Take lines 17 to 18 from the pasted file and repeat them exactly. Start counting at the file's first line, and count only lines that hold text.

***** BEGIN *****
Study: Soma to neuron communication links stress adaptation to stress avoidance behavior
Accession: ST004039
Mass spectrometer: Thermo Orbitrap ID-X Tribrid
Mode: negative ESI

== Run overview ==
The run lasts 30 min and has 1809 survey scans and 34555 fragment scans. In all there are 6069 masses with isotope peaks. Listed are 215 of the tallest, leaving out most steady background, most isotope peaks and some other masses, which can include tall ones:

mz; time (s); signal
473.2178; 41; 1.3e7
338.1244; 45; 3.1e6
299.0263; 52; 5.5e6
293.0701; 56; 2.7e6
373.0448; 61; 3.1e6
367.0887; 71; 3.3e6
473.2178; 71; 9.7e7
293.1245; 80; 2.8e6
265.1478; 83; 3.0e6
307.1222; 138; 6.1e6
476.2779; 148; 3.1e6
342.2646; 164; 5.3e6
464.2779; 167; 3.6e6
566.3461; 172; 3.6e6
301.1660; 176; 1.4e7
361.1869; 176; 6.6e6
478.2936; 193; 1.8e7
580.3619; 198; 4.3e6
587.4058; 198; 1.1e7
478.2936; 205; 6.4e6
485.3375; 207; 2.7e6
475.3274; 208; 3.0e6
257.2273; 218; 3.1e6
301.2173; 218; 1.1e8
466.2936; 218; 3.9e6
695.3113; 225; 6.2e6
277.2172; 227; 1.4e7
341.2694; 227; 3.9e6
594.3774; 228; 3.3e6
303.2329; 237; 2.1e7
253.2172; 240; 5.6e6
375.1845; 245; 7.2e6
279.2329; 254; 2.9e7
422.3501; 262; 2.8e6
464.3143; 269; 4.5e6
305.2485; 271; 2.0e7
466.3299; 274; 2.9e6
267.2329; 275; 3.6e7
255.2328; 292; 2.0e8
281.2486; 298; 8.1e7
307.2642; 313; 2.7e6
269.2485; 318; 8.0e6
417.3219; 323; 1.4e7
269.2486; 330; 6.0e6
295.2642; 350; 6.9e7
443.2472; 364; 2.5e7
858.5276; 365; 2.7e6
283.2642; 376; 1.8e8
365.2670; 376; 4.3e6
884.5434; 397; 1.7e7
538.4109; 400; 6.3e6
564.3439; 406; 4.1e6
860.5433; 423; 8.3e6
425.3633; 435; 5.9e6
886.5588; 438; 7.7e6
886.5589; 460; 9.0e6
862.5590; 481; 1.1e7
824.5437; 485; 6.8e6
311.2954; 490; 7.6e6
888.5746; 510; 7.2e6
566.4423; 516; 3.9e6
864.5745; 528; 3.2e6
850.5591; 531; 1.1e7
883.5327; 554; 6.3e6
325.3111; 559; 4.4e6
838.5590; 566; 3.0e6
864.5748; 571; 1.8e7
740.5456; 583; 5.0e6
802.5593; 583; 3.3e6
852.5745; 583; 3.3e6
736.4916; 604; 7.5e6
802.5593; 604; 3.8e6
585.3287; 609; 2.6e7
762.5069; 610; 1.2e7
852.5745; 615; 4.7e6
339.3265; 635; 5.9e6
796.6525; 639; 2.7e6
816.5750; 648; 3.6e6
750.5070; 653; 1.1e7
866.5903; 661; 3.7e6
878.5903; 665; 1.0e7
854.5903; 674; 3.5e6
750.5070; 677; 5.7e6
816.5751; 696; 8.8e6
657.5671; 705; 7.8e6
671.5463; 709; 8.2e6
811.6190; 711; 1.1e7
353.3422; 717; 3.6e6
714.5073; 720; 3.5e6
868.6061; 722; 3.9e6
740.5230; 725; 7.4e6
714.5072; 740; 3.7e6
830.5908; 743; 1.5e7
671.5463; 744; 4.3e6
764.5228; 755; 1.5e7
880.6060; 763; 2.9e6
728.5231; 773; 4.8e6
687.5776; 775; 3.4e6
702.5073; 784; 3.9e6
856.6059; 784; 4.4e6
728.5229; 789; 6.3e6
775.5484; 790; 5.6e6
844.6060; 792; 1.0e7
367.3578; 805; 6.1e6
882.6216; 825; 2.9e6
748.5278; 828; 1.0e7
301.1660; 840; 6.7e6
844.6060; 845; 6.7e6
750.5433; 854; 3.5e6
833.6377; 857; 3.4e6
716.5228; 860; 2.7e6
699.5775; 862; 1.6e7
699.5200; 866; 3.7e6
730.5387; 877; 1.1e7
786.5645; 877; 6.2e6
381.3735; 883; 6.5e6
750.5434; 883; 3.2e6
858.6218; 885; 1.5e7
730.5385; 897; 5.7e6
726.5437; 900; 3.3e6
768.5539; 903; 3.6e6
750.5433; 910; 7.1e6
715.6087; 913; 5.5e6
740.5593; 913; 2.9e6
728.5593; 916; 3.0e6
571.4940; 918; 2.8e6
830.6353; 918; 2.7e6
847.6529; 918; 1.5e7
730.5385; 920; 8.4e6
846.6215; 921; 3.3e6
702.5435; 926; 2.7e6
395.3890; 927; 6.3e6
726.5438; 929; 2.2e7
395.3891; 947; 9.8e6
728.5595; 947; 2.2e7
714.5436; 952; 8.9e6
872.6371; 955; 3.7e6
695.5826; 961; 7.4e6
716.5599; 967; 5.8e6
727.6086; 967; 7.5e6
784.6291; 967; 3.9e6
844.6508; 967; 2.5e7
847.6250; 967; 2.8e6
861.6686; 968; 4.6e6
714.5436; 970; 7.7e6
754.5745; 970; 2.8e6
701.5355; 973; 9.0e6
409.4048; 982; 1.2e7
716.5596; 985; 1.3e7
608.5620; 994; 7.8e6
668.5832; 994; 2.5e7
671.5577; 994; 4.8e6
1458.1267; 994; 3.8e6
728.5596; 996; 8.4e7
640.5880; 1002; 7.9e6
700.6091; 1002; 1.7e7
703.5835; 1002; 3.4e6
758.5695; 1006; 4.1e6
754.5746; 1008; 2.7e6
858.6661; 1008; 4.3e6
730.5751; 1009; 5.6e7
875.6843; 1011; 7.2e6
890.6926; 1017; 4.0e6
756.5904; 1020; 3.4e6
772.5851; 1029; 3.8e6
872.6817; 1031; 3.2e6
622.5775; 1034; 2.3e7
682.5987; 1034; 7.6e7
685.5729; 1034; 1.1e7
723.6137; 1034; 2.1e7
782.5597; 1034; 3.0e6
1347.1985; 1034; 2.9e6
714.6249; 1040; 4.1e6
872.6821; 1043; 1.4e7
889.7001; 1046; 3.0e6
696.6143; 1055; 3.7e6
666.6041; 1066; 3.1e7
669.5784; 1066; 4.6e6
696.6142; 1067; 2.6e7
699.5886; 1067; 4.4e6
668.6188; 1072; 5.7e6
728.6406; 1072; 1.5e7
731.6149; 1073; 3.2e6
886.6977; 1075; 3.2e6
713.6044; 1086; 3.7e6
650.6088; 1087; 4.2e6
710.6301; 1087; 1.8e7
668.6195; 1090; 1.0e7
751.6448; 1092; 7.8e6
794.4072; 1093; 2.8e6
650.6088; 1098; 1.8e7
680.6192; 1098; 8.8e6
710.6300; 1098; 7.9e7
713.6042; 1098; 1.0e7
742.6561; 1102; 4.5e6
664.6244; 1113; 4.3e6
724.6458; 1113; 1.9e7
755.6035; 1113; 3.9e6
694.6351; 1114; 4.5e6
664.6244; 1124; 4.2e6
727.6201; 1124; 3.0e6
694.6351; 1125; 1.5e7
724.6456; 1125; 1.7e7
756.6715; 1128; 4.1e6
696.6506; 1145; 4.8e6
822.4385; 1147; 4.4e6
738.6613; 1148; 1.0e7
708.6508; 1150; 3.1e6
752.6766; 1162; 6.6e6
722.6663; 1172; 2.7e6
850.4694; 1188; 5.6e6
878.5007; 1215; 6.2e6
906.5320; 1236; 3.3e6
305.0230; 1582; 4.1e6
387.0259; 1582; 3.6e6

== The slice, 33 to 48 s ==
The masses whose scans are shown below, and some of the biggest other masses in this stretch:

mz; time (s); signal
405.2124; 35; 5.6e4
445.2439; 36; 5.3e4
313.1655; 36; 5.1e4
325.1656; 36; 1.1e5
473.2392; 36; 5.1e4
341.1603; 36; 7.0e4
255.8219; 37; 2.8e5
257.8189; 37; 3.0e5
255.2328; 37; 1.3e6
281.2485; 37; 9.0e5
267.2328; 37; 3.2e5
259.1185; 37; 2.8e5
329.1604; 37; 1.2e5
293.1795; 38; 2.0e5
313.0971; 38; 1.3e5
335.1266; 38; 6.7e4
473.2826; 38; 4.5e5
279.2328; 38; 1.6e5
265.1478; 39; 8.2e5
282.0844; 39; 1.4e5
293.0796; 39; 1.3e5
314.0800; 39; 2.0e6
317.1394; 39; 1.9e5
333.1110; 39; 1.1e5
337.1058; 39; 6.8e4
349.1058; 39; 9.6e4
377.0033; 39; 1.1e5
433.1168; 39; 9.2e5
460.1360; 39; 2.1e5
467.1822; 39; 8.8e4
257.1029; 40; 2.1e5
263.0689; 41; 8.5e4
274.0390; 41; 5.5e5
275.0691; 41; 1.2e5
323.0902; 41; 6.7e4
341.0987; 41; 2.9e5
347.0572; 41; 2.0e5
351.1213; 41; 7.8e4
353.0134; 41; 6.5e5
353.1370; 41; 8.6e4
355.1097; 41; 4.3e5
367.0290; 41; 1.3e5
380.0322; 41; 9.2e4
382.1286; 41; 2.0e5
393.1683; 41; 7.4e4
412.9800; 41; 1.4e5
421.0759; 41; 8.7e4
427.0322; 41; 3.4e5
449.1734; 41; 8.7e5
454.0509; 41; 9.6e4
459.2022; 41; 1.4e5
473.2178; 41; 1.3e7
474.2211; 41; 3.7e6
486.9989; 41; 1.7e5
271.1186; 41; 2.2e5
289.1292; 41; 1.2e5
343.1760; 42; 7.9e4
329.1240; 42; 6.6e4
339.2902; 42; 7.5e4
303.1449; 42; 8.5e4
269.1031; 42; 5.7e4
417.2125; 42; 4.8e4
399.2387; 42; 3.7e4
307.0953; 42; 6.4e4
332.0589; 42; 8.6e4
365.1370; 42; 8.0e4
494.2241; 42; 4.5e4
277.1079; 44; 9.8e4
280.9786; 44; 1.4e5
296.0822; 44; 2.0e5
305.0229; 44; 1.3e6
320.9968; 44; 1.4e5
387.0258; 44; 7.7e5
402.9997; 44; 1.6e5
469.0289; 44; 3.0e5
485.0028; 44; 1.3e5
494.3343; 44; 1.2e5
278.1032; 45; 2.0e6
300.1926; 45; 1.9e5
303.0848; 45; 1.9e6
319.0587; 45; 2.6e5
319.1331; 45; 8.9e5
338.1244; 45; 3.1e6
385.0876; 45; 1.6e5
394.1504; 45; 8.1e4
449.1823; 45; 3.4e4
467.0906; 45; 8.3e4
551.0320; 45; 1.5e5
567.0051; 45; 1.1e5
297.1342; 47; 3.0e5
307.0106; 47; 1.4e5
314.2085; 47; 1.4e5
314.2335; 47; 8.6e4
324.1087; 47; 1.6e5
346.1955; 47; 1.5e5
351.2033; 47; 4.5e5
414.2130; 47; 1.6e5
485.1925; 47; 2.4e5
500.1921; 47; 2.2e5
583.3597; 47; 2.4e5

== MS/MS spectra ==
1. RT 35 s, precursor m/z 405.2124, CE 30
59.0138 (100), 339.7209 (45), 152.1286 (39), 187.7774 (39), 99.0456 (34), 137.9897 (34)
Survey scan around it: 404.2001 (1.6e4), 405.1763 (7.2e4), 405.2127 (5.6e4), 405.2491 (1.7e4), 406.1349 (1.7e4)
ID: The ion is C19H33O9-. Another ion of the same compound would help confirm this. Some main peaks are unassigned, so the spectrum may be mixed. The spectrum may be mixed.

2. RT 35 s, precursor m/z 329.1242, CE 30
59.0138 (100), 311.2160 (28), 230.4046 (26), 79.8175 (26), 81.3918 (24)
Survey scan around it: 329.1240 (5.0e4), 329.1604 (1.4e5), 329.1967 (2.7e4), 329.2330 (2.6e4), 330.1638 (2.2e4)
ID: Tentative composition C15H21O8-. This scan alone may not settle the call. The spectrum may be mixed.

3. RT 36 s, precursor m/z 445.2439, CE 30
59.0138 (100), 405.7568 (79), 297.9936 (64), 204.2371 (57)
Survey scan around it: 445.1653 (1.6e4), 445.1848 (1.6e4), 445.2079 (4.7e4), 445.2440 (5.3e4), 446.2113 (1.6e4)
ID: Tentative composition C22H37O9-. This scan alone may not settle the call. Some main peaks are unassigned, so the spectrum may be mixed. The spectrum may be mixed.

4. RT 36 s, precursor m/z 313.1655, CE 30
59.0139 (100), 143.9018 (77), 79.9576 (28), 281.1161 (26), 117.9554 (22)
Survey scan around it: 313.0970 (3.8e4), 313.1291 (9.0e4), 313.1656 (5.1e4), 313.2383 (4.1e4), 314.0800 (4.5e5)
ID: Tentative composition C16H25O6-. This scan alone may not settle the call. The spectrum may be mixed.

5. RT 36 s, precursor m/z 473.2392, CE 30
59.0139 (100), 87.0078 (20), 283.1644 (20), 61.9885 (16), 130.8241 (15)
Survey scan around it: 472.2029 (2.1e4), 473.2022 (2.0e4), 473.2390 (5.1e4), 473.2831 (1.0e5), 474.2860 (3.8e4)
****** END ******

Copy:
307.1222; 138; 6.1e6
476.2779; 148; 3.1e6